Medicare has several enrollment periods, during which you can do different things with your coverage. The first is your Initial Enrollment Period. There are also different enrollment periods each year when you can re-enroll, add or change your coverage. Make sure you know the answer to questions like “What is the Medicare Open Enrollment Period?” and “When can I change plans?”
Belated Enrollment? Expect Penalties.
Don’t want to enroll when you turn 65? It’s not required. Not enrolling, however, can leave you with stiff enrollment penalties when you do. Medicare Parts A, B and D each will tack on an extra charge onto your monthly premium payments to account for this delay. The longer you put off enrollment, the more you’ll pay. Even worse, many of these penalties will remain active as long as you have your Original Medicare coverage.
Once you turn 65 and don’t have other coverage, Medicare takes over as the primary payer for your healthcare claims. This also happens when you have coverage through an employer that has 20 or fewer employees.  In other words, don’t assume you can put off preparing for Medicare until you need it.
The Federal Government partially funds Medicare through taxes. The other chunk comes out of your pocket when you pay your plan’s premiums, deductibles, copayments and coinsurance. If you’re worried about affording your coverage when you turn 65, several programs are designed to help pay your medical costs and prescription drugs. These include Medicare Savings Programs and the Part D Limited Income Subsidy (LIS), or Extra Help. Depending on where you live, Medicaid may be an option if your income is low enough.
With Medicare, “I do” means just you. Every person has a separate Medicare policy, whether they have Original Medicare or Medicare Advantage. Unlike your old private or group plan, there are no family plans you can choose when you’re enrolling in Medicare. If you and your spouse share a family plan, the other will need to continue their coverage alone or find a new policy when the other enrolls in Medicare. If you’re still working at 65 and have coverage through a group plan, you may be able to delay enrolling in Medicare until you finish working or lose coverage.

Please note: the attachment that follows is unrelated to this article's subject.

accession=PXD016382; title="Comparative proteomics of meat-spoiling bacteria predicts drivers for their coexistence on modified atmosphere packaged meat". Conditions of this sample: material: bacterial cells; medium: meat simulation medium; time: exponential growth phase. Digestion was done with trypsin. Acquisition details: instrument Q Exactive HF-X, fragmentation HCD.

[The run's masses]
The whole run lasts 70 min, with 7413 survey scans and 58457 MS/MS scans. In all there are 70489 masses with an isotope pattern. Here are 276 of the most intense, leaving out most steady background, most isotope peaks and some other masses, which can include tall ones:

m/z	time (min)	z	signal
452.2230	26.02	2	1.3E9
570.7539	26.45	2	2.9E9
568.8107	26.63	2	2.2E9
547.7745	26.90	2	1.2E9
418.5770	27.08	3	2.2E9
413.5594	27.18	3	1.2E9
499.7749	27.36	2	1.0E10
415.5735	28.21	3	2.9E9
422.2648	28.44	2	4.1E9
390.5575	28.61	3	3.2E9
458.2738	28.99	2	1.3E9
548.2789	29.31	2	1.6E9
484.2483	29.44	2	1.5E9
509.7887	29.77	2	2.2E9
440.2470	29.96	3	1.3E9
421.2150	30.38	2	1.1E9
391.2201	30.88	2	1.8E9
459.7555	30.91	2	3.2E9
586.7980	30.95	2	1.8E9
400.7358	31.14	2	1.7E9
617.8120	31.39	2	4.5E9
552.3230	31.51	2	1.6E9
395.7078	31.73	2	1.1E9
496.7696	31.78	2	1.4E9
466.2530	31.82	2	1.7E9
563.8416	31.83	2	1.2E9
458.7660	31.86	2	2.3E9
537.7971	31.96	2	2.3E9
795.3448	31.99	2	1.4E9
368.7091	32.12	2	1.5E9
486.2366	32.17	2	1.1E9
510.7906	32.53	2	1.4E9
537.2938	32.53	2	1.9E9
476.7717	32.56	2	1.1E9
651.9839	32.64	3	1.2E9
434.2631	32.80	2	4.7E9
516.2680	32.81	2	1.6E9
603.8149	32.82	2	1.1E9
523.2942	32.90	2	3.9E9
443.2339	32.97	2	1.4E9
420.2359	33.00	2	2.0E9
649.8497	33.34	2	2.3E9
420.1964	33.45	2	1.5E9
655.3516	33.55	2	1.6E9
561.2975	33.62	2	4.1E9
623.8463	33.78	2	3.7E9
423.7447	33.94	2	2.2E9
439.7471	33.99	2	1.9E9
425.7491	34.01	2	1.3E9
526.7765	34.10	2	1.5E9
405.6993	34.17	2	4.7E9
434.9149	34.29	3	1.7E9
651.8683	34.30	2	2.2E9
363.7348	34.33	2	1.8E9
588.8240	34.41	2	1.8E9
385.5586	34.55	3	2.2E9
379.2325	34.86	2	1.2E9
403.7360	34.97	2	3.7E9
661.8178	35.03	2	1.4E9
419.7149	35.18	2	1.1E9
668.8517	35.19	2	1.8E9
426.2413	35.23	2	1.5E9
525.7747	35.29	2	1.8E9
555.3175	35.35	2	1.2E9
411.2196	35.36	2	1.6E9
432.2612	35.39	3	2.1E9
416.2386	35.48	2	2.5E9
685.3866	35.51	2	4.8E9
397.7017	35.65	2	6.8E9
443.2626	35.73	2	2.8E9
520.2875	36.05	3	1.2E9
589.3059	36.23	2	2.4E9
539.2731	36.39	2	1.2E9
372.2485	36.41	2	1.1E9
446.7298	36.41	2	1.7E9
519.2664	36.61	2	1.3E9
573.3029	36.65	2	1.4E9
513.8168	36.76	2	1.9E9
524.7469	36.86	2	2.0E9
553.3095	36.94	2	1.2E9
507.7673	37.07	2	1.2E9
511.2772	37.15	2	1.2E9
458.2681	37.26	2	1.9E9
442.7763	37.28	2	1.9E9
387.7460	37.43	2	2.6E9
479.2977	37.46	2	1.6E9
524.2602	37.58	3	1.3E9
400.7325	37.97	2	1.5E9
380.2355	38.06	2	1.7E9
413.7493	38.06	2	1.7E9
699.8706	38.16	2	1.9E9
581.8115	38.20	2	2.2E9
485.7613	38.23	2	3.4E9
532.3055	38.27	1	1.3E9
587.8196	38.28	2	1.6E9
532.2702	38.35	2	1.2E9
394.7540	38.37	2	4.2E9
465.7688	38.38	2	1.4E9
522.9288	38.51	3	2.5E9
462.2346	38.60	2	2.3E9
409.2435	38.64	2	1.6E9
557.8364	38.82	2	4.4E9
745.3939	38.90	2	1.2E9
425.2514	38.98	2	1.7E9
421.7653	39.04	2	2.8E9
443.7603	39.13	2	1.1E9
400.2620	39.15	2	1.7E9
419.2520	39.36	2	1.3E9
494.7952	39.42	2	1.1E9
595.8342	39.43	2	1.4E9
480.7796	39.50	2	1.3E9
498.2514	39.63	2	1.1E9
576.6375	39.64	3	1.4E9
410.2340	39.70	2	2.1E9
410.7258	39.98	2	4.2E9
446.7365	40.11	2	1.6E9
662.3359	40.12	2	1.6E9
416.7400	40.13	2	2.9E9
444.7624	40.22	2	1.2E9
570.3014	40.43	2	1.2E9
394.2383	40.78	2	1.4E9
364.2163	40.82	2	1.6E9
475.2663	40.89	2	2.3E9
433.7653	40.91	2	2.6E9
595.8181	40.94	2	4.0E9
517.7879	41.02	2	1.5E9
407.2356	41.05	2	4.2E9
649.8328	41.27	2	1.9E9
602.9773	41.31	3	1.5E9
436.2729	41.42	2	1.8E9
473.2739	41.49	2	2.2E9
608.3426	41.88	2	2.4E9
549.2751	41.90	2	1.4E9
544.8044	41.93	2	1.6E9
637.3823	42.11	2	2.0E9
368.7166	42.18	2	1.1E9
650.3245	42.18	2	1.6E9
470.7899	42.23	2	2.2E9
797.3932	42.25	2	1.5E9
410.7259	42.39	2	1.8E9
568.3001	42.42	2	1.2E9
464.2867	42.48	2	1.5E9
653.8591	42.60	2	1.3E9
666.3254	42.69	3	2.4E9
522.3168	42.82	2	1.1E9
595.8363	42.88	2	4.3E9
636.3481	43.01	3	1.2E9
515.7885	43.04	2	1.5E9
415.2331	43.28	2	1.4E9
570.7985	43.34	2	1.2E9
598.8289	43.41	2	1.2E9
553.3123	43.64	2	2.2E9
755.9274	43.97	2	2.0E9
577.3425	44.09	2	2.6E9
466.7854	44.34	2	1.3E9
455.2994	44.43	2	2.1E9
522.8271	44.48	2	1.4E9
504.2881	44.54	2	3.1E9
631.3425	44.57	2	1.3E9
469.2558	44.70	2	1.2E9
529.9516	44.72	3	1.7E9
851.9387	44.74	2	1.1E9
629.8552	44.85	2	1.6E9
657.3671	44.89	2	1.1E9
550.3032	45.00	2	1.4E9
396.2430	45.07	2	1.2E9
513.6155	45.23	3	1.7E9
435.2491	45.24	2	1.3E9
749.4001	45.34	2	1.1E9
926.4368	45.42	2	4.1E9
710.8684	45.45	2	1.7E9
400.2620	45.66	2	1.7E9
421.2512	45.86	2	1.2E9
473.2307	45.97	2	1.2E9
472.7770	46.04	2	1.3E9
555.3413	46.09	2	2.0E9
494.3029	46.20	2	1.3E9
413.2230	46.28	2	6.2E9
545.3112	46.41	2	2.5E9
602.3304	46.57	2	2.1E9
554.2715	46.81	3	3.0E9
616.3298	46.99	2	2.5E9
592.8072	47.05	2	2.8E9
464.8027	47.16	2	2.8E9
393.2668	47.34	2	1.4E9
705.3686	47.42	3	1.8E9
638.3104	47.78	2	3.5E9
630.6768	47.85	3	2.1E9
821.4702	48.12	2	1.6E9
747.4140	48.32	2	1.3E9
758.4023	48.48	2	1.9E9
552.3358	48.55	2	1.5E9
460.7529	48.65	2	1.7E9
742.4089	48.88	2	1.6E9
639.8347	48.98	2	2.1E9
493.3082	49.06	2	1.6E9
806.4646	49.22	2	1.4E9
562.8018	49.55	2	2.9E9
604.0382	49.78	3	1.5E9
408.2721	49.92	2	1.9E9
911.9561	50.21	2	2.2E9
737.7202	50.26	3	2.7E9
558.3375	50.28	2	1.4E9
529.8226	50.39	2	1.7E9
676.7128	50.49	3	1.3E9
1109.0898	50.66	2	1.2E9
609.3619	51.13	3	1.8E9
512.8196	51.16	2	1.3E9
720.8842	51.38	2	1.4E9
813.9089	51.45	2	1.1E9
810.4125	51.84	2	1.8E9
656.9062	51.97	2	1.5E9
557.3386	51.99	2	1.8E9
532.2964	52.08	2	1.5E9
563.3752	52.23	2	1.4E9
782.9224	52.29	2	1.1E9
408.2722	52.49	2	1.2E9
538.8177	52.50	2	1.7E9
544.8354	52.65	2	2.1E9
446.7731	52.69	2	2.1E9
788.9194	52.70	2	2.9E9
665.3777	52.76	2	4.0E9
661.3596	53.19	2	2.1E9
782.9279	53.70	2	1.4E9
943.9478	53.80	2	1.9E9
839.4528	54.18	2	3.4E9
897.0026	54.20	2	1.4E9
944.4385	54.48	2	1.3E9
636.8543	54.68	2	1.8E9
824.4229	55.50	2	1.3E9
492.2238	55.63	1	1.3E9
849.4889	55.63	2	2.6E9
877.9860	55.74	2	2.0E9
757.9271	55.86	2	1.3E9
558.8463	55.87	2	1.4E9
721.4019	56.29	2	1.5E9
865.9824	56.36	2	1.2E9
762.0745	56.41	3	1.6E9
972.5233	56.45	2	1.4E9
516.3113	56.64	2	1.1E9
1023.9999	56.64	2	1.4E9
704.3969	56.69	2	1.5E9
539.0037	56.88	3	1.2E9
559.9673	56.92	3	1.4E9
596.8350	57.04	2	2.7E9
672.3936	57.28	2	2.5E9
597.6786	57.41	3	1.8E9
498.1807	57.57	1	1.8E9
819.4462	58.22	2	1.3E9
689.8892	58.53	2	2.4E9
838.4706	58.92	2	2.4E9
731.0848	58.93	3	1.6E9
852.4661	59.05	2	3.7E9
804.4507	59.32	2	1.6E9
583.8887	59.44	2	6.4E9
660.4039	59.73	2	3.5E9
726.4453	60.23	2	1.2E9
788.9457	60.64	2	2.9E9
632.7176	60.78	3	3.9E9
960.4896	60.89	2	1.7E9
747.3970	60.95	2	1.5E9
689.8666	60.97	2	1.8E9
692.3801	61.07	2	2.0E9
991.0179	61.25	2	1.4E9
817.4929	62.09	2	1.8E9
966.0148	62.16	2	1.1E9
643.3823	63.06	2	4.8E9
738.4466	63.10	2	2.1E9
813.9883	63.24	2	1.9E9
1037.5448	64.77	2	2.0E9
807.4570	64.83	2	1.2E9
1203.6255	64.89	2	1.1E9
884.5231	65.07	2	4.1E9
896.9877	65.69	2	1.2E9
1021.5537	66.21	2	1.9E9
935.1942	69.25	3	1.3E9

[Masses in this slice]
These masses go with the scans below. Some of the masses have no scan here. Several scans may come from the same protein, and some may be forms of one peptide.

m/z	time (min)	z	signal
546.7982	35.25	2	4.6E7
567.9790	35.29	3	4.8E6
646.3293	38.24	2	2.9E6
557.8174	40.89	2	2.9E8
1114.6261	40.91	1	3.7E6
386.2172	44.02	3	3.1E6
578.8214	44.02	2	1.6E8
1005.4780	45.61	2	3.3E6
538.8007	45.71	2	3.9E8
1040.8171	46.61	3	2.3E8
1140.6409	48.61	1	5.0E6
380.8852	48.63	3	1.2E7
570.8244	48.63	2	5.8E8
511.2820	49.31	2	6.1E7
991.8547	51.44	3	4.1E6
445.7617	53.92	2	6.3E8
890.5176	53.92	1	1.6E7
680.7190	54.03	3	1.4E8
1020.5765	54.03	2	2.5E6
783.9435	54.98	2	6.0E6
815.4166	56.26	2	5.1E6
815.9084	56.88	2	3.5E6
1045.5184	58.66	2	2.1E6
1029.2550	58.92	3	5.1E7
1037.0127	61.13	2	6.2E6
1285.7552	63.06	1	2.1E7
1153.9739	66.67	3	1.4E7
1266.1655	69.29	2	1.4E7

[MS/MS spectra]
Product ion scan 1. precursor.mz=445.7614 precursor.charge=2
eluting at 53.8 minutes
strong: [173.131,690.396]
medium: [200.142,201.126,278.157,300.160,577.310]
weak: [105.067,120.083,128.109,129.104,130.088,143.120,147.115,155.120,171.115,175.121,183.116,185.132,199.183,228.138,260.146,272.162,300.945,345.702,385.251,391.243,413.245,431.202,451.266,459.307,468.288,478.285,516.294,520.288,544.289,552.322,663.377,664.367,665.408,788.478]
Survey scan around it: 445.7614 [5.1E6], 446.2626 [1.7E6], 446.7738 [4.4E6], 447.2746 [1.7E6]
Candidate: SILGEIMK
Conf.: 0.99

Retiring before 65 can be a major accomplishment. But it can also leave you without coverage while you’re waiting to turn 65 and enroll in Medicare. Even worse, going uncovered can leave you with higher costs when you enroll, especially when it comes to your drug coverage. Fortunately, there are plenty of options to help bridge this time, including:
Don’t let your search stop here. Instead, check out our New to Medicare Guide. We’ve broken down what you need to know before, during, and after your Medicare enrollment. If you have specific questions about your coverage and options, give GoHealth a call. Our licensed insurance agents can provide the answers and guidance you need to prepare for Medicare.
Does my income matter when it comes to Medicare?
Your income will play a pretty big role, especially when it comes to your costs. Medicare Parts A, B and D all have income-based premium payments. The higher your income, the more you’ll pay each month for Original Medicare.
Do I get any Medicare coverage at no cost?
If you or your spouse worked 10 or more years, you’ll probably receive no-cost Medicare Part A. This is the portion of your Medicare that provides your hospital coverage. If you worked less than 10 years, you may have a Medicare Part A premium to pay each month.
What documents do I need to apply for medicare
To help your enrollment go smoothly, here is the information you’ll want to have with you when you sign up for Medicare: 
- Employment start and end dates
- Group health plan start and end dates
- Marital history
- Current doctors and prescriptions
- Military service history
- Employer details for the current year, and the two years before
What is my Social Security?
My Social Security is the Social Security Administration’s online portal that lets you view and manage your Social Security. If you’re planning to enroll in Medicare by yourself or need to order a replacement Medicare ID card, you’ll need to have an active account. To set up an account, the SSA recommends you have a W-2 and tax forms handy.